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If I have two identical speakers facing me which are adjacent to eachother, playing the same music at the same volume, would it be any louder than having just one speaker at the same volume?

If not, where does this extra energy go? Will the sound travel twice as far?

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In short, yes, it will be louder.

In the simplest case, if you were able to duplicate the exact signal everywhere in space, you would actually get 4 times the intensity - sound waves add linearly, but intensity adds quadratically. For two uncorrelated sources (if you played different white noise signals through each speaker) you would only get a factor of 2. In the real world, where not everything is exactly in phase everywhere in space will be something in between. (I'll add a sketch of the math later).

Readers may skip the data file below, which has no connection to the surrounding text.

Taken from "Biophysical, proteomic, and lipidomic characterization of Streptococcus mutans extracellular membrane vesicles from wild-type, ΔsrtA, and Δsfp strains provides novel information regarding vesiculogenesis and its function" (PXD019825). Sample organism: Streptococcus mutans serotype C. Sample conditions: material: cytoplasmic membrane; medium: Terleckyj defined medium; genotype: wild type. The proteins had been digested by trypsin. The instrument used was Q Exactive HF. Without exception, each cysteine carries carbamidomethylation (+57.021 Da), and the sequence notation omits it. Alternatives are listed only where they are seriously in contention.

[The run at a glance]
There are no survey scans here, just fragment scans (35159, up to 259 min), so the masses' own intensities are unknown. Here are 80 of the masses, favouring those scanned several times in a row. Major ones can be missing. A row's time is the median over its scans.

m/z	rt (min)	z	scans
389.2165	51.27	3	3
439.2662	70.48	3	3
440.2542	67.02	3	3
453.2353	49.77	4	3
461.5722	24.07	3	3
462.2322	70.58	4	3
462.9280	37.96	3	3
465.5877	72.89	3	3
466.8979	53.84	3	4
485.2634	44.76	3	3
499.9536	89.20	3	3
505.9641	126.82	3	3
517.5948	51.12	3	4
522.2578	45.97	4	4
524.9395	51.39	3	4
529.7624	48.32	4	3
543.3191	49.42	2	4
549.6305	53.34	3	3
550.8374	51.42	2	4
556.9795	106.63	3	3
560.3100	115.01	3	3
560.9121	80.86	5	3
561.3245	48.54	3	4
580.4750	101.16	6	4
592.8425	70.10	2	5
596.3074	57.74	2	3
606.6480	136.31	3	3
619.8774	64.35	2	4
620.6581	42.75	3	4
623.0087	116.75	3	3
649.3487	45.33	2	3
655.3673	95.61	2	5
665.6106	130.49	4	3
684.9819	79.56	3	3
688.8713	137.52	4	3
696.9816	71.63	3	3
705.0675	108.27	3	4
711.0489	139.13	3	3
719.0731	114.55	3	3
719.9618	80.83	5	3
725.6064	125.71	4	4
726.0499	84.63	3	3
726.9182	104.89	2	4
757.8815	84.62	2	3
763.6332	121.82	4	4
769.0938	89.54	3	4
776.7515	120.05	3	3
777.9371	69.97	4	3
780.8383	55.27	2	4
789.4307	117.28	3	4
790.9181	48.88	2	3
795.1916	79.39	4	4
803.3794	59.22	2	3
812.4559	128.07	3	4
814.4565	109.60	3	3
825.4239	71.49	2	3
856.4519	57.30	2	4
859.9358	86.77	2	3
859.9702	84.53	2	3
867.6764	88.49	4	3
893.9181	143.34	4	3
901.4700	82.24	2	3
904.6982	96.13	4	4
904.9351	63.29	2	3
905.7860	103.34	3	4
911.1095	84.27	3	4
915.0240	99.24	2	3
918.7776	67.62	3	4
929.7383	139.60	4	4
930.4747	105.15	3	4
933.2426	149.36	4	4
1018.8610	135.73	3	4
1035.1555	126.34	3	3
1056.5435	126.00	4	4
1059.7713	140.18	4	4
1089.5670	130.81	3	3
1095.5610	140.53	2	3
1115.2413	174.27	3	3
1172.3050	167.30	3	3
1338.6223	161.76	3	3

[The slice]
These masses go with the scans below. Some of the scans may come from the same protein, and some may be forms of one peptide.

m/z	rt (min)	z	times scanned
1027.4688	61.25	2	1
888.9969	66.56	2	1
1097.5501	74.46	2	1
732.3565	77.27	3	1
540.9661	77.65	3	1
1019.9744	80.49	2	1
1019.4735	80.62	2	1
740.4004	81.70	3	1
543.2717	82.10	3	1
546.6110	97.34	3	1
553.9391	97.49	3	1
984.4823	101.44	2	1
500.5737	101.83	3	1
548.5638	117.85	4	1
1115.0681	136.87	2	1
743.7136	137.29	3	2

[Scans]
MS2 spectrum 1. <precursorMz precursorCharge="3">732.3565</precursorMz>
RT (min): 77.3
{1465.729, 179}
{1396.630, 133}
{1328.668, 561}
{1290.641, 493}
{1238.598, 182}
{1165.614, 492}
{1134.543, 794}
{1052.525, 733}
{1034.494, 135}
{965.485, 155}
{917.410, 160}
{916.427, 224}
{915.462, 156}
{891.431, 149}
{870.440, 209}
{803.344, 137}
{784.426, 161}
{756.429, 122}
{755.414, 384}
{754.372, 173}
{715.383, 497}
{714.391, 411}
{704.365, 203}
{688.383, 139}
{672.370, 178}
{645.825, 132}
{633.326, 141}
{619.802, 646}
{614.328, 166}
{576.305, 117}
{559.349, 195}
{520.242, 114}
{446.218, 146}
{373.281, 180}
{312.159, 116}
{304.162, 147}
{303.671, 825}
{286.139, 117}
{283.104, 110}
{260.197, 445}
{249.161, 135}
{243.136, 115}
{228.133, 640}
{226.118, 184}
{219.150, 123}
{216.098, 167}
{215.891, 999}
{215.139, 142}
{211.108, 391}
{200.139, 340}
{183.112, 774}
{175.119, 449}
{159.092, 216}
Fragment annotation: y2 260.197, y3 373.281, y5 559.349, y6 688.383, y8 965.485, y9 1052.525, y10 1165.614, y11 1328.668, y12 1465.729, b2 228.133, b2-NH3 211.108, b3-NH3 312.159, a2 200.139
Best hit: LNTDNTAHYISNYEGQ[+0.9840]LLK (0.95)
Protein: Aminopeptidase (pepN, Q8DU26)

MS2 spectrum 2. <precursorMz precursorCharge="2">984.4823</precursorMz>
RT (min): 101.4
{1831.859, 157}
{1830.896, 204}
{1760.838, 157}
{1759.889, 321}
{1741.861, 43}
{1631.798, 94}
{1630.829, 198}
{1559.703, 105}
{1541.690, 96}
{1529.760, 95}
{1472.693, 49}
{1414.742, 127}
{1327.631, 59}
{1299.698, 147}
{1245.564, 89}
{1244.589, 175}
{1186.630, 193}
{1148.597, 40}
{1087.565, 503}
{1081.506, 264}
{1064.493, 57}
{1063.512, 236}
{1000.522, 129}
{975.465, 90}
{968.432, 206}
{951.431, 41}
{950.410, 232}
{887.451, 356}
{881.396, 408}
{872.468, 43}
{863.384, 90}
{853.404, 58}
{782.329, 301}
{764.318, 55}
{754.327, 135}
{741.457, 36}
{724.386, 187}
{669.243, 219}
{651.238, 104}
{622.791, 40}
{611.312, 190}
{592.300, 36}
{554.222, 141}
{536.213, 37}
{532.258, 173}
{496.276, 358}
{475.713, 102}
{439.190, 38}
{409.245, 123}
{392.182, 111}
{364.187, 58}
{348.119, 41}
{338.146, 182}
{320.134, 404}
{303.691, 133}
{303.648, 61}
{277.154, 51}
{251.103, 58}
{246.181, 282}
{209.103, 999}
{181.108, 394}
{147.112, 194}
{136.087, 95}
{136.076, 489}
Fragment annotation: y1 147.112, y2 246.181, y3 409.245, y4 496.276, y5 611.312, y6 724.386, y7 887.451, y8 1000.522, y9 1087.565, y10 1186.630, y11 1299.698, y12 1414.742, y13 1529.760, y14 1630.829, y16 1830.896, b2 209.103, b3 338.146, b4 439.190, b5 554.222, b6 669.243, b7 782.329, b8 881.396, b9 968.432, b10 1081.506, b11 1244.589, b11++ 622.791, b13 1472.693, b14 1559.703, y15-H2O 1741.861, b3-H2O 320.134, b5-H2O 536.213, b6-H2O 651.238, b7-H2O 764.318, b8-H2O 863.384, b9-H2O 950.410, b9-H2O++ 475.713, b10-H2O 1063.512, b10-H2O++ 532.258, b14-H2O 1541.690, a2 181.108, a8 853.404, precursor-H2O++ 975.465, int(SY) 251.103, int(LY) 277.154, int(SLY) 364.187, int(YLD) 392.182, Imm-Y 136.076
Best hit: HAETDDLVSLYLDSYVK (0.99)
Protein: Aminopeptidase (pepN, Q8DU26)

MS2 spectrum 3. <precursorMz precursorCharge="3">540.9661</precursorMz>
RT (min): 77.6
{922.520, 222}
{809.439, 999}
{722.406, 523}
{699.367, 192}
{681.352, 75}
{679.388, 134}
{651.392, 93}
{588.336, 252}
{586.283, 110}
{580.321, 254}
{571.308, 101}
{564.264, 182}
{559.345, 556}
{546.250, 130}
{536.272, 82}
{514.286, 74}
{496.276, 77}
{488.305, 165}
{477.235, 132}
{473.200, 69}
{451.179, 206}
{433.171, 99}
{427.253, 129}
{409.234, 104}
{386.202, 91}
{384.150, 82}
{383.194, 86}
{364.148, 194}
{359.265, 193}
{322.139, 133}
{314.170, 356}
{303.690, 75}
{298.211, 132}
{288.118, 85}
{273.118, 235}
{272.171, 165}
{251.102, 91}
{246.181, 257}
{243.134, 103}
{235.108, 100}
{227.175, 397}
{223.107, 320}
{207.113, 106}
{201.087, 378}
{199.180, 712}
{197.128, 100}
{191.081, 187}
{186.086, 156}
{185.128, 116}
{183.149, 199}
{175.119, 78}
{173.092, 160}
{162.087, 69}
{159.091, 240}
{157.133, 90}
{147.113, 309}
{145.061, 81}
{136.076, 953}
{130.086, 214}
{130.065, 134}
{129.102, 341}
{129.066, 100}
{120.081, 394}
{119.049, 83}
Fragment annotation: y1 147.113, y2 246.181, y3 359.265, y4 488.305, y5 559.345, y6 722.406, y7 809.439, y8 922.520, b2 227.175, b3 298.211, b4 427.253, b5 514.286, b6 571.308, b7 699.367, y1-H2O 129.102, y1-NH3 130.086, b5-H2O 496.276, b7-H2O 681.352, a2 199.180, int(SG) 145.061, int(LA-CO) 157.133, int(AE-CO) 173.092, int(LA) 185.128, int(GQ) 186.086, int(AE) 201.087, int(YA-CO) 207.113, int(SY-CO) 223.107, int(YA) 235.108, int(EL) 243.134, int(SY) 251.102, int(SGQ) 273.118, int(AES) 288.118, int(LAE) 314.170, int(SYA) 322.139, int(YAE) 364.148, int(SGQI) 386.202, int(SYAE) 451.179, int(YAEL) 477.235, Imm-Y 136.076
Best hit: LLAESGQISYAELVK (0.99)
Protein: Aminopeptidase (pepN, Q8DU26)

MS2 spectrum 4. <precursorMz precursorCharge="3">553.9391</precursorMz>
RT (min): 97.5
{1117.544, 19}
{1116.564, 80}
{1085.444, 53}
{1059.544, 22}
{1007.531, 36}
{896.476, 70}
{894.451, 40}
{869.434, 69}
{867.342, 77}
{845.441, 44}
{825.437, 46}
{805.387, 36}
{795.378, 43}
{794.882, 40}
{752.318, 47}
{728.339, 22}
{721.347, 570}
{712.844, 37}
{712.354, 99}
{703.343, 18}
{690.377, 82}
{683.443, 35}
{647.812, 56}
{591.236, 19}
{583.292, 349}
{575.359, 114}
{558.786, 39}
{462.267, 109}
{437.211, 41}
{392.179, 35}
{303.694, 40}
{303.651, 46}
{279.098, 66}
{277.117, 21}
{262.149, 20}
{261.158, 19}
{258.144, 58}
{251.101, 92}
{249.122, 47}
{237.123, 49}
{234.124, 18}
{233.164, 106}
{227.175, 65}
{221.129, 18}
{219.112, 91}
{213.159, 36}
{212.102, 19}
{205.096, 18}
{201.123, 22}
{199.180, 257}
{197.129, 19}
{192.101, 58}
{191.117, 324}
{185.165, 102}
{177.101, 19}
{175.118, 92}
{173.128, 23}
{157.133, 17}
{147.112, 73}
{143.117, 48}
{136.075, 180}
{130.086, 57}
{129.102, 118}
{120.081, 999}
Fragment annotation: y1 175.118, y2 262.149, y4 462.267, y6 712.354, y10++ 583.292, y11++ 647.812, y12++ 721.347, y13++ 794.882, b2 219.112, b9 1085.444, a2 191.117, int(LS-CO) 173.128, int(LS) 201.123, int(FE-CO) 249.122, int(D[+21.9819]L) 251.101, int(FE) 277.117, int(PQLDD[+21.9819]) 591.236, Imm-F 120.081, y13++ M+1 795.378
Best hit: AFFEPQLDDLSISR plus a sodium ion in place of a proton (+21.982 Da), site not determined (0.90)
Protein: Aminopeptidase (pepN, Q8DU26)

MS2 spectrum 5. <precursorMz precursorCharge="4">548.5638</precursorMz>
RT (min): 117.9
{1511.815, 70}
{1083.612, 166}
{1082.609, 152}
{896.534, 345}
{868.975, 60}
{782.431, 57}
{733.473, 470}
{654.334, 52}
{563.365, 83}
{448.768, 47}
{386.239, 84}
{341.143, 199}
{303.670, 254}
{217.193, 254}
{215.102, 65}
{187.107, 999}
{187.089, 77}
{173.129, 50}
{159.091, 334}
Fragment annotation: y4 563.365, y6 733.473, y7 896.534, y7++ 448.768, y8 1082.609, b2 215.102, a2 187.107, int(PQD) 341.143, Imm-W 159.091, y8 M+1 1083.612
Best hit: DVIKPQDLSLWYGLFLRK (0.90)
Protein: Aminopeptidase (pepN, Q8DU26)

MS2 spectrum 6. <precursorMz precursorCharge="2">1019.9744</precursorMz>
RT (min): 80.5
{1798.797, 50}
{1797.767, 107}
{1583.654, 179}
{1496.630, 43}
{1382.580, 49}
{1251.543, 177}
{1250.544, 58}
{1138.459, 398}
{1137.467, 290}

But you probably know, it doesn't sound 4 times louder. That's because your ears hear logarithmically - exponential increases in intensity are heard as linear increases in volume. Volume is typically measured in dB (a logarithmic scale), here is a reference that can calculate the dB of coherent and incoherent sources.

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